by Theresa Notare
October 15, 1999
Call me naive, I've always assumed that most people consider pornography to be wrong. So imagine my surprise when I read a somewhat approving article on Hugh Hefner in the Washington Post (October 10, 1999). "He is still living the fantasy," the article boldly proclaims He parties, has celebrity friends, lots of money, and many lovers. Although the long article alluded to some disgruntled former lovers who, it said, "detracted" from Hef's record of "loving generosity" (these women said he was possessive and even manipulative), the tone of the article was upbeat and even admiring of Hefner's "accomplishments." No negative words about the pornographic empire he built. No disapproving phrases about the orgies he hosted. The admission by one woman of having been involved in group sex with Hefner and others was reported blandly. Not even a hint of surprise. The article ended with a quote from Hefner, that summed it all up: "I pride myself that the way I have lived my life--unorthodox though it may be--is ethical and moral."
Although Webster's Dictionary describes pornography as material intended to cause sexual excitement, I use it here to include any misuse of human sexuality. Can pornography ever be ethical and moral? Should good people ever acquiesce and casually dismiss the "lifestyle" of Mr. Hefner as simply that of a free spirit? Our reply should be a resounding NO!
Our culture has desensitized most of us to the evil of deviant sex (including sex outside of marriage). TV brings distasteful programs like the Jerry Springer show into our living rooms. Prime time features situation comedies in which "sex-starved" characters are perennially looking for a quick sexual fix. One recent show highlighted a young man's interest in observing lesbian sex--in prime time family viewing. We can point to licentious magazines, including Cosmopolitan's new publication targeting teenage girls, gross lyrics in popular songs, and an endless list of similar assaults on moral behavior. Pornography permeates our culture. This darkness parades as "enlightened" thinking thereby creating a perfect environment in which evil can thrive.
Pornography is a corruption of the good that is human and the good inherent in God-given sexual energies and procreative actions. It brutalizes women and children. It helps make men shallow and selfish, and inhibits their ability to experience real love in a real adult relationship. Those who oppose pornography are labeled puritanical or "up-tight." The Church, in particular, is seen as maintaining an archaic stance against pornography. But that stance is motivated by an understanding of the utter sacredness of each human person. Why protect an unborn child? Because human life is sacred. Why care for those who are old or dying? Because human life is sacred. Why insist that the government should not use capital punishment? Because human life is sacred. People are not to be manipulated, abused, exploited, vulgarized, or oppressed. Pornography does all of these.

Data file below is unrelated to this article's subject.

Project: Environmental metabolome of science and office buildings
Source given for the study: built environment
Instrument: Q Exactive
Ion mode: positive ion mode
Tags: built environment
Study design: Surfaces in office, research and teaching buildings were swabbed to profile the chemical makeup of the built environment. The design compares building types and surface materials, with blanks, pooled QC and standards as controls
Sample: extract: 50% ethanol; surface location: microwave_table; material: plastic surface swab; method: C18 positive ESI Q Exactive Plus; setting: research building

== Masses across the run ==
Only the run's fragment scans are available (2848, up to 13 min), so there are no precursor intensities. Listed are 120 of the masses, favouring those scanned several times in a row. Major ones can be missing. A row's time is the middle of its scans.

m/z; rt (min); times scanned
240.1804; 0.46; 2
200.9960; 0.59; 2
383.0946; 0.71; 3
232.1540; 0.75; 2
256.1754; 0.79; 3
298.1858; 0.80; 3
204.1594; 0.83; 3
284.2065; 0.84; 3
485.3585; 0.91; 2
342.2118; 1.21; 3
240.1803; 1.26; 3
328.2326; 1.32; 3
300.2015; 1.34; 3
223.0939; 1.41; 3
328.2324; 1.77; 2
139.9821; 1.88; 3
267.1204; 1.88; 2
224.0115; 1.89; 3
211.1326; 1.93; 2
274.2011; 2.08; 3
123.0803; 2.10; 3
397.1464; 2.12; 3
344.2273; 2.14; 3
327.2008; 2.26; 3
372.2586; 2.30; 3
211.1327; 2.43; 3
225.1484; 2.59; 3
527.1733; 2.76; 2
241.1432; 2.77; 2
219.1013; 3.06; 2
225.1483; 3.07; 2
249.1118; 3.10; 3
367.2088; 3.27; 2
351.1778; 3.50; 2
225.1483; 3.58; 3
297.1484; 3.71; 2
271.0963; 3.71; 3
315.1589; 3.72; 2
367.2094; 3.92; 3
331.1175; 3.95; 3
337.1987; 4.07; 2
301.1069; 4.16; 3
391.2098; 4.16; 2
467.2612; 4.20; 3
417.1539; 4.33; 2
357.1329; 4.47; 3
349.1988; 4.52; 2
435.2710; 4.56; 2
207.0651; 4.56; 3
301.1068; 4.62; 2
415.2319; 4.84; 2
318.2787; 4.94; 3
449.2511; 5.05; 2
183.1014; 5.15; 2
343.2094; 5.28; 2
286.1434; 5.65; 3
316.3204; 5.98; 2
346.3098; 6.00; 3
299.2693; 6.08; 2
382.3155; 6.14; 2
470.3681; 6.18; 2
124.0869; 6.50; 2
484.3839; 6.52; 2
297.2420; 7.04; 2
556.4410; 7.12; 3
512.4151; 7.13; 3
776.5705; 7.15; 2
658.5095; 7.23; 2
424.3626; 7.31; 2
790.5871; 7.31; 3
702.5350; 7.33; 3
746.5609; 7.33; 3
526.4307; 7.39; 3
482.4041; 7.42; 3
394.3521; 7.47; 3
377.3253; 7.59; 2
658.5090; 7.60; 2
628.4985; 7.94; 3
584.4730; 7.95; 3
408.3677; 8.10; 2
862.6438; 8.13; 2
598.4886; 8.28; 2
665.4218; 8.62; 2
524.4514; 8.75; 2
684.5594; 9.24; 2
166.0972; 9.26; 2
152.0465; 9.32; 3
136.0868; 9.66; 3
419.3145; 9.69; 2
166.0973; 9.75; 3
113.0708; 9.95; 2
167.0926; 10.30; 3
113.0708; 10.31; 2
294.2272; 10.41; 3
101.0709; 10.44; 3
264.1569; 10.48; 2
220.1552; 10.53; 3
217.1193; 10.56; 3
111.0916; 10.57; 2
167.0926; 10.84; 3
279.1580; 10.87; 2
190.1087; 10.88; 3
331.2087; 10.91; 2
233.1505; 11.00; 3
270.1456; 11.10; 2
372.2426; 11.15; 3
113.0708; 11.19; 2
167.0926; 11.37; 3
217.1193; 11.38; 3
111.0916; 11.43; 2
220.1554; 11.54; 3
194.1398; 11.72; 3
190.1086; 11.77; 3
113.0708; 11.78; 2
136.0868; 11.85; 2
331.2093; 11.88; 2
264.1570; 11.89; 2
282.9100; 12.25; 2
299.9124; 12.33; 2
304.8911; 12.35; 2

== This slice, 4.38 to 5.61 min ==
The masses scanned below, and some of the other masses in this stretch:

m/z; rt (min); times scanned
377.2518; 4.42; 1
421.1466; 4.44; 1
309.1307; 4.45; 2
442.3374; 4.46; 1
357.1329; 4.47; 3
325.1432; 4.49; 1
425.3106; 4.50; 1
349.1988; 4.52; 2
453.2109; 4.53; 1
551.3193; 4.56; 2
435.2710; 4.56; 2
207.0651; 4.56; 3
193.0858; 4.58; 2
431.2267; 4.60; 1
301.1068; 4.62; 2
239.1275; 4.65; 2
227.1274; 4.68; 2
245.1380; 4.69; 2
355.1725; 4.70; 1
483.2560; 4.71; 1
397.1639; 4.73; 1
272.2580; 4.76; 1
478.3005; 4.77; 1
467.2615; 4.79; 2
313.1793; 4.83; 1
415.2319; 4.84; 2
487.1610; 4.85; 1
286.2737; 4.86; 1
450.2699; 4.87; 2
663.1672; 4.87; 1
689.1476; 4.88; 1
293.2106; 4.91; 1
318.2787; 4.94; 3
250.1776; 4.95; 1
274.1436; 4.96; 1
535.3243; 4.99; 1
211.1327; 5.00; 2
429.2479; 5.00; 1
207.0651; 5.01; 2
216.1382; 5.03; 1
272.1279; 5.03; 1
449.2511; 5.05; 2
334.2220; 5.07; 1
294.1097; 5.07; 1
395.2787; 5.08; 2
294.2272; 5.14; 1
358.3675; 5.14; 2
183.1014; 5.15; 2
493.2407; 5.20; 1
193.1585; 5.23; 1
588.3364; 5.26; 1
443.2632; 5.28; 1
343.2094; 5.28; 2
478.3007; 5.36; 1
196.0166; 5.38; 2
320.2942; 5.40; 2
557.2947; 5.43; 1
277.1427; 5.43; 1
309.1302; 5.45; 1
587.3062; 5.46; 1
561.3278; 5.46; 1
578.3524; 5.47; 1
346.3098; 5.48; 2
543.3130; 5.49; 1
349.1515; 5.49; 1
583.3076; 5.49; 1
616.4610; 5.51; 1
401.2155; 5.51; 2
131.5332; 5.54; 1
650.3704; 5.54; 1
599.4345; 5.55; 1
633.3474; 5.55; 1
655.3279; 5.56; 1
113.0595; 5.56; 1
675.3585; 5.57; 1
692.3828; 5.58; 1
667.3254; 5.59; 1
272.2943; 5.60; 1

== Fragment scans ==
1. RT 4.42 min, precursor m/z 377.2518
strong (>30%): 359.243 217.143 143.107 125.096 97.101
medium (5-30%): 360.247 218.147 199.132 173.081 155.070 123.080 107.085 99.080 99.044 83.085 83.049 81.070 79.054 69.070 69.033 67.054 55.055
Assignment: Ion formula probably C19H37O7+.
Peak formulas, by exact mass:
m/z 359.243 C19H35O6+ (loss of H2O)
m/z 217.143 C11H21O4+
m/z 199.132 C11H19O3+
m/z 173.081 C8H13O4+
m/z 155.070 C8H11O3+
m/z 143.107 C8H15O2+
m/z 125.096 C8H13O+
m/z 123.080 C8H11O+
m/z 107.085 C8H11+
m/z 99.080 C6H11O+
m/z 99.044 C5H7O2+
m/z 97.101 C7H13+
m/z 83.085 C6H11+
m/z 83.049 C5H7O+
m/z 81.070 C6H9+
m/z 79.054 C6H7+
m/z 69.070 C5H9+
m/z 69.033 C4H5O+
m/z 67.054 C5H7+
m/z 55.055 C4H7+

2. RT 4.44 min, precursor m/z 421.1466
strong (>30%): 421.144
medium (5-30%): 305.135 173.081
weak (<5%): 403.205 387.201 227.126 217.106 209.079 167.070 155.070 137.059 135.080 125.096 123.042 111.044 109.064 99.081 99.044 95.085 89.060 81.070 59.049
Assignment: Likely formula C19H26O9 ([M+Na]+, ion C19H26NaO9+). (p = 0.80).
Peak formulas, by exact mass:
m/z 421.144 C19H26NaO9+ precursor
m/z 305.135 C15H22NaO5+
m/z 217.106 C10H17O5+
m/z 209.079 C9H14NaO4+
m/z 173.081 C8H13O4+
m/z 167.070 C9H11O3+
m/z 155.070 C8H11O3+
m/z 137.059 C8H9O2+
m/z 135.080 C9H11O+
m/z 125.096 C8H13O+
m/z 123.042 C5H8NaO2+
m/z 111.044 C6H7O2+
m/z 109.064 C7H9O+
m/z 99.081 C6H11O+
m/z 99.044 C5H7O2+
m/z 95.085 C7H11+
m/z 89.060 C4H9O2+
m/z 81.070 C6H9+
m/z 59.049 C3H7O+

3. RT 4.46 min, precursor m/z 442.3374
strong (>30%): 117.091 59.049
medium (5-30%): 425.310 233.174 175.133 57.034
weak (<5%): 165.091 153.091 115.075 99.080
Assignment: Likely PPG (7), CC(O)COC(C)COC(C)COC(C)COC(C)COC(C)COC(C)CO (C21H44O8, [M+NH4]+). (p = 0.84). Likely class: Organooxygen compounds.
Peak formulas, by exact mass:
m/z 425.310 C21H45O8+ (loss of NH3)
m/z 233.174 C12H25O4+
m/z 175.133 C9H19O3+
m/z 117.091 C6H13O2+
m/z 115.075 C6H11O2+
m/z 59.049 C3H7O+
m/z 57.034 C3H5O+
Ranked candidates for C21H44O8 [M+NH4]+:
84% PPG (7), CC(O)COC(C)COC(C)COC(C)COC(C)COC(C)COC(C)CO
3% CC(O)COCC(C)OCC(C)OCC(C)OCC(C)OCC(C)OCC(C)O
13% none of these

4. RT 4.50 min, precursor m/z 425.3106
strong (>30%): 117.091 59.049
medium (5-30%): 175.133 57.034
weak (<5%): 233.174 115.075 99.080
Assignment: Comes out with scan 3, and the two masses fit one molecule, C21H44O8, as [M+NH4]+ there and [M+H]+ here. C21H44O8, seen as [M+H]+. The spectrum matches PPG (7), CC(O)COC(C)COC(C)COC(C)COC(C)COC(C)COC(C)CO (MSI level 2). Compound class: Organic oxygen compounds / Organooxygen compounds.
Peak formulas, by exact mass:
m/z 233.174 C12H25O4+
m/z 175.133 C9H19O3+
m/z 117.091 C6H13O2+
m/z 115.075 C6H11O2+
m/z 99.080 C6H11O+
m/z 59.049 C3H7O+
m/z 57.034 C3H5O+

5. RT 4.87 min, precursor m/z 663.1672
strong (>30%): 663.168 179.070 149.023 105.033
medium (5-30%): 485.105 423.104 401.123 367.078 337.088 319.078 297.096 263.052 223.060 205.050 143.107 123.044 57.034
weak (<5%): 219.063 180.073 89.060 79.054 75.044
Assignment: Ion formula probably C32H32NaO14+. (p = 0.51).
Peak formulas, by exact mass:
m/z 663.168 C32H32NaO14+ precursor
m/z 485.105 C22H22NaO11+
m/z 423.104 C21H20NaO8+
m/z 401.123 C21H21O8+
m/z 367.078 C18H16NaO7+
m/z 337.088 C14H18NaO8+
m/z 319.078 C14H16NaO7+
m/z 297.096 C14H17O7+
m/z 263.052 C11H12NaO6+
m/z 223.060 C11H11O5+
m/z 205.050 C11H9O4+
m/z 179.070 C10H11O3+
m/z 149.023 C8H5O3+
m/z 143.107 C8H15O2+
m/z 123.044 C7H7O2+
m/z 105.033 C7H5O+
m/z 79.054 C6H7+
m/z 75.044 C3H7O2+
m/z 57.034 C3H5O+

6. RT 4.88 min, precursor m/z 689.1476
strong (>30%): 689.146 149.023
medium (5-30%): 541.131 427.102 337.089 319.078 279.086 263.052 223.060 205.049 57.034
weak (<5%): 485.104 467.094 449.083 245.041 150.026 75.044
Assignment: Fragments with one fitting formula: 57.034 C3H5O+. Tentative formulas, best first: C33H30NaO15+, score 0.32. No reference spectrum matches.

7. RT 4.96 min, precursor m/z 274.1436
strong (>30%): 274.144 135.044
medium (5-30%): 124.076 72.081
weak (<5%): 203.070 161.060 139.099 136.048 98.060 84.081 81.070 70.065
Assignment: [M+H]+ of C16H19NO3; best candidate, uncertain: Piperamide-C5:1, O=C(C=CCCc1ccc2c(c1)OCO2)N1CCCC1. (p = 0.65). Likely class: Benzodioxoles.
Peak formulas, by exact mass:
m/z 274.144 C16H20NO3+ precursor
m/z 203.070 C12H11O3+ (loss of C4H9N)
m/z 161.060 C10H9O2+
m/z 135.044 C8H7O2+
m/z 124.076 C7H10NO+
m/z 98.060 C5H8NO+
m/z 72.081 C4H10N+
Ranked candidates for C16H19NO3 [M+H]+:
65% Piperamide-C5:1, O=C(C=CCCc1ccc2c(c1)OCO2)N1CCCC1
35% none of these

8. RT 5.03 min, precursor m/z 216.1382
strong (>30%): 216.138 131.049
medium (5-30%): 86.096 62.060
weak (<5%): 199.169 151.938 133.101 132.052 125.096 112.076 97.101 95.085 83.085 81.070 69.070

Each person is of inestimable value--that's what Jesus taught us. The fundamental pro-life stance is to reverence the sacredness of every person--a sacredness that flows from the image of God within them. Pornography (in all of its forms) distorts the true, the good, the holy.
In our culture this darkness presents itself as respectable--but it is not. It fools the very people who participate in it, warping their sense of the good (hence Hefner's claim that he's led a moral life). Only the light of faith can pierce this darkness. Is sex natural? You bet. But does this mean that all people of any age at any time should be engaging in sexual activity? No. Does this mean that groups of willing people should have sexual relations with each other? No. Does this mean that we should talk about sex as casually as we would talk about buying a new pair of shoes? No.
We need to reclaim a sense of the innocence that allows sex to be the ultimate expression of human intimacy that it was meant to be. We need to resurrect our sensibility that there is a special privacy about sexual feelings and actions. It's time that Americans put aside exaggerated and misplaced claims about freedom of speech and admit that some things should be shunned in a civilized land. Our nation would benefit from a reflection on the real nature of sexual activity.
Theresa Notare is the Special Assistant of the Diocesan Development Program for Natural Family Planning, Secretariat for Pro-Life Activities, National Conference of Catholic Bishops.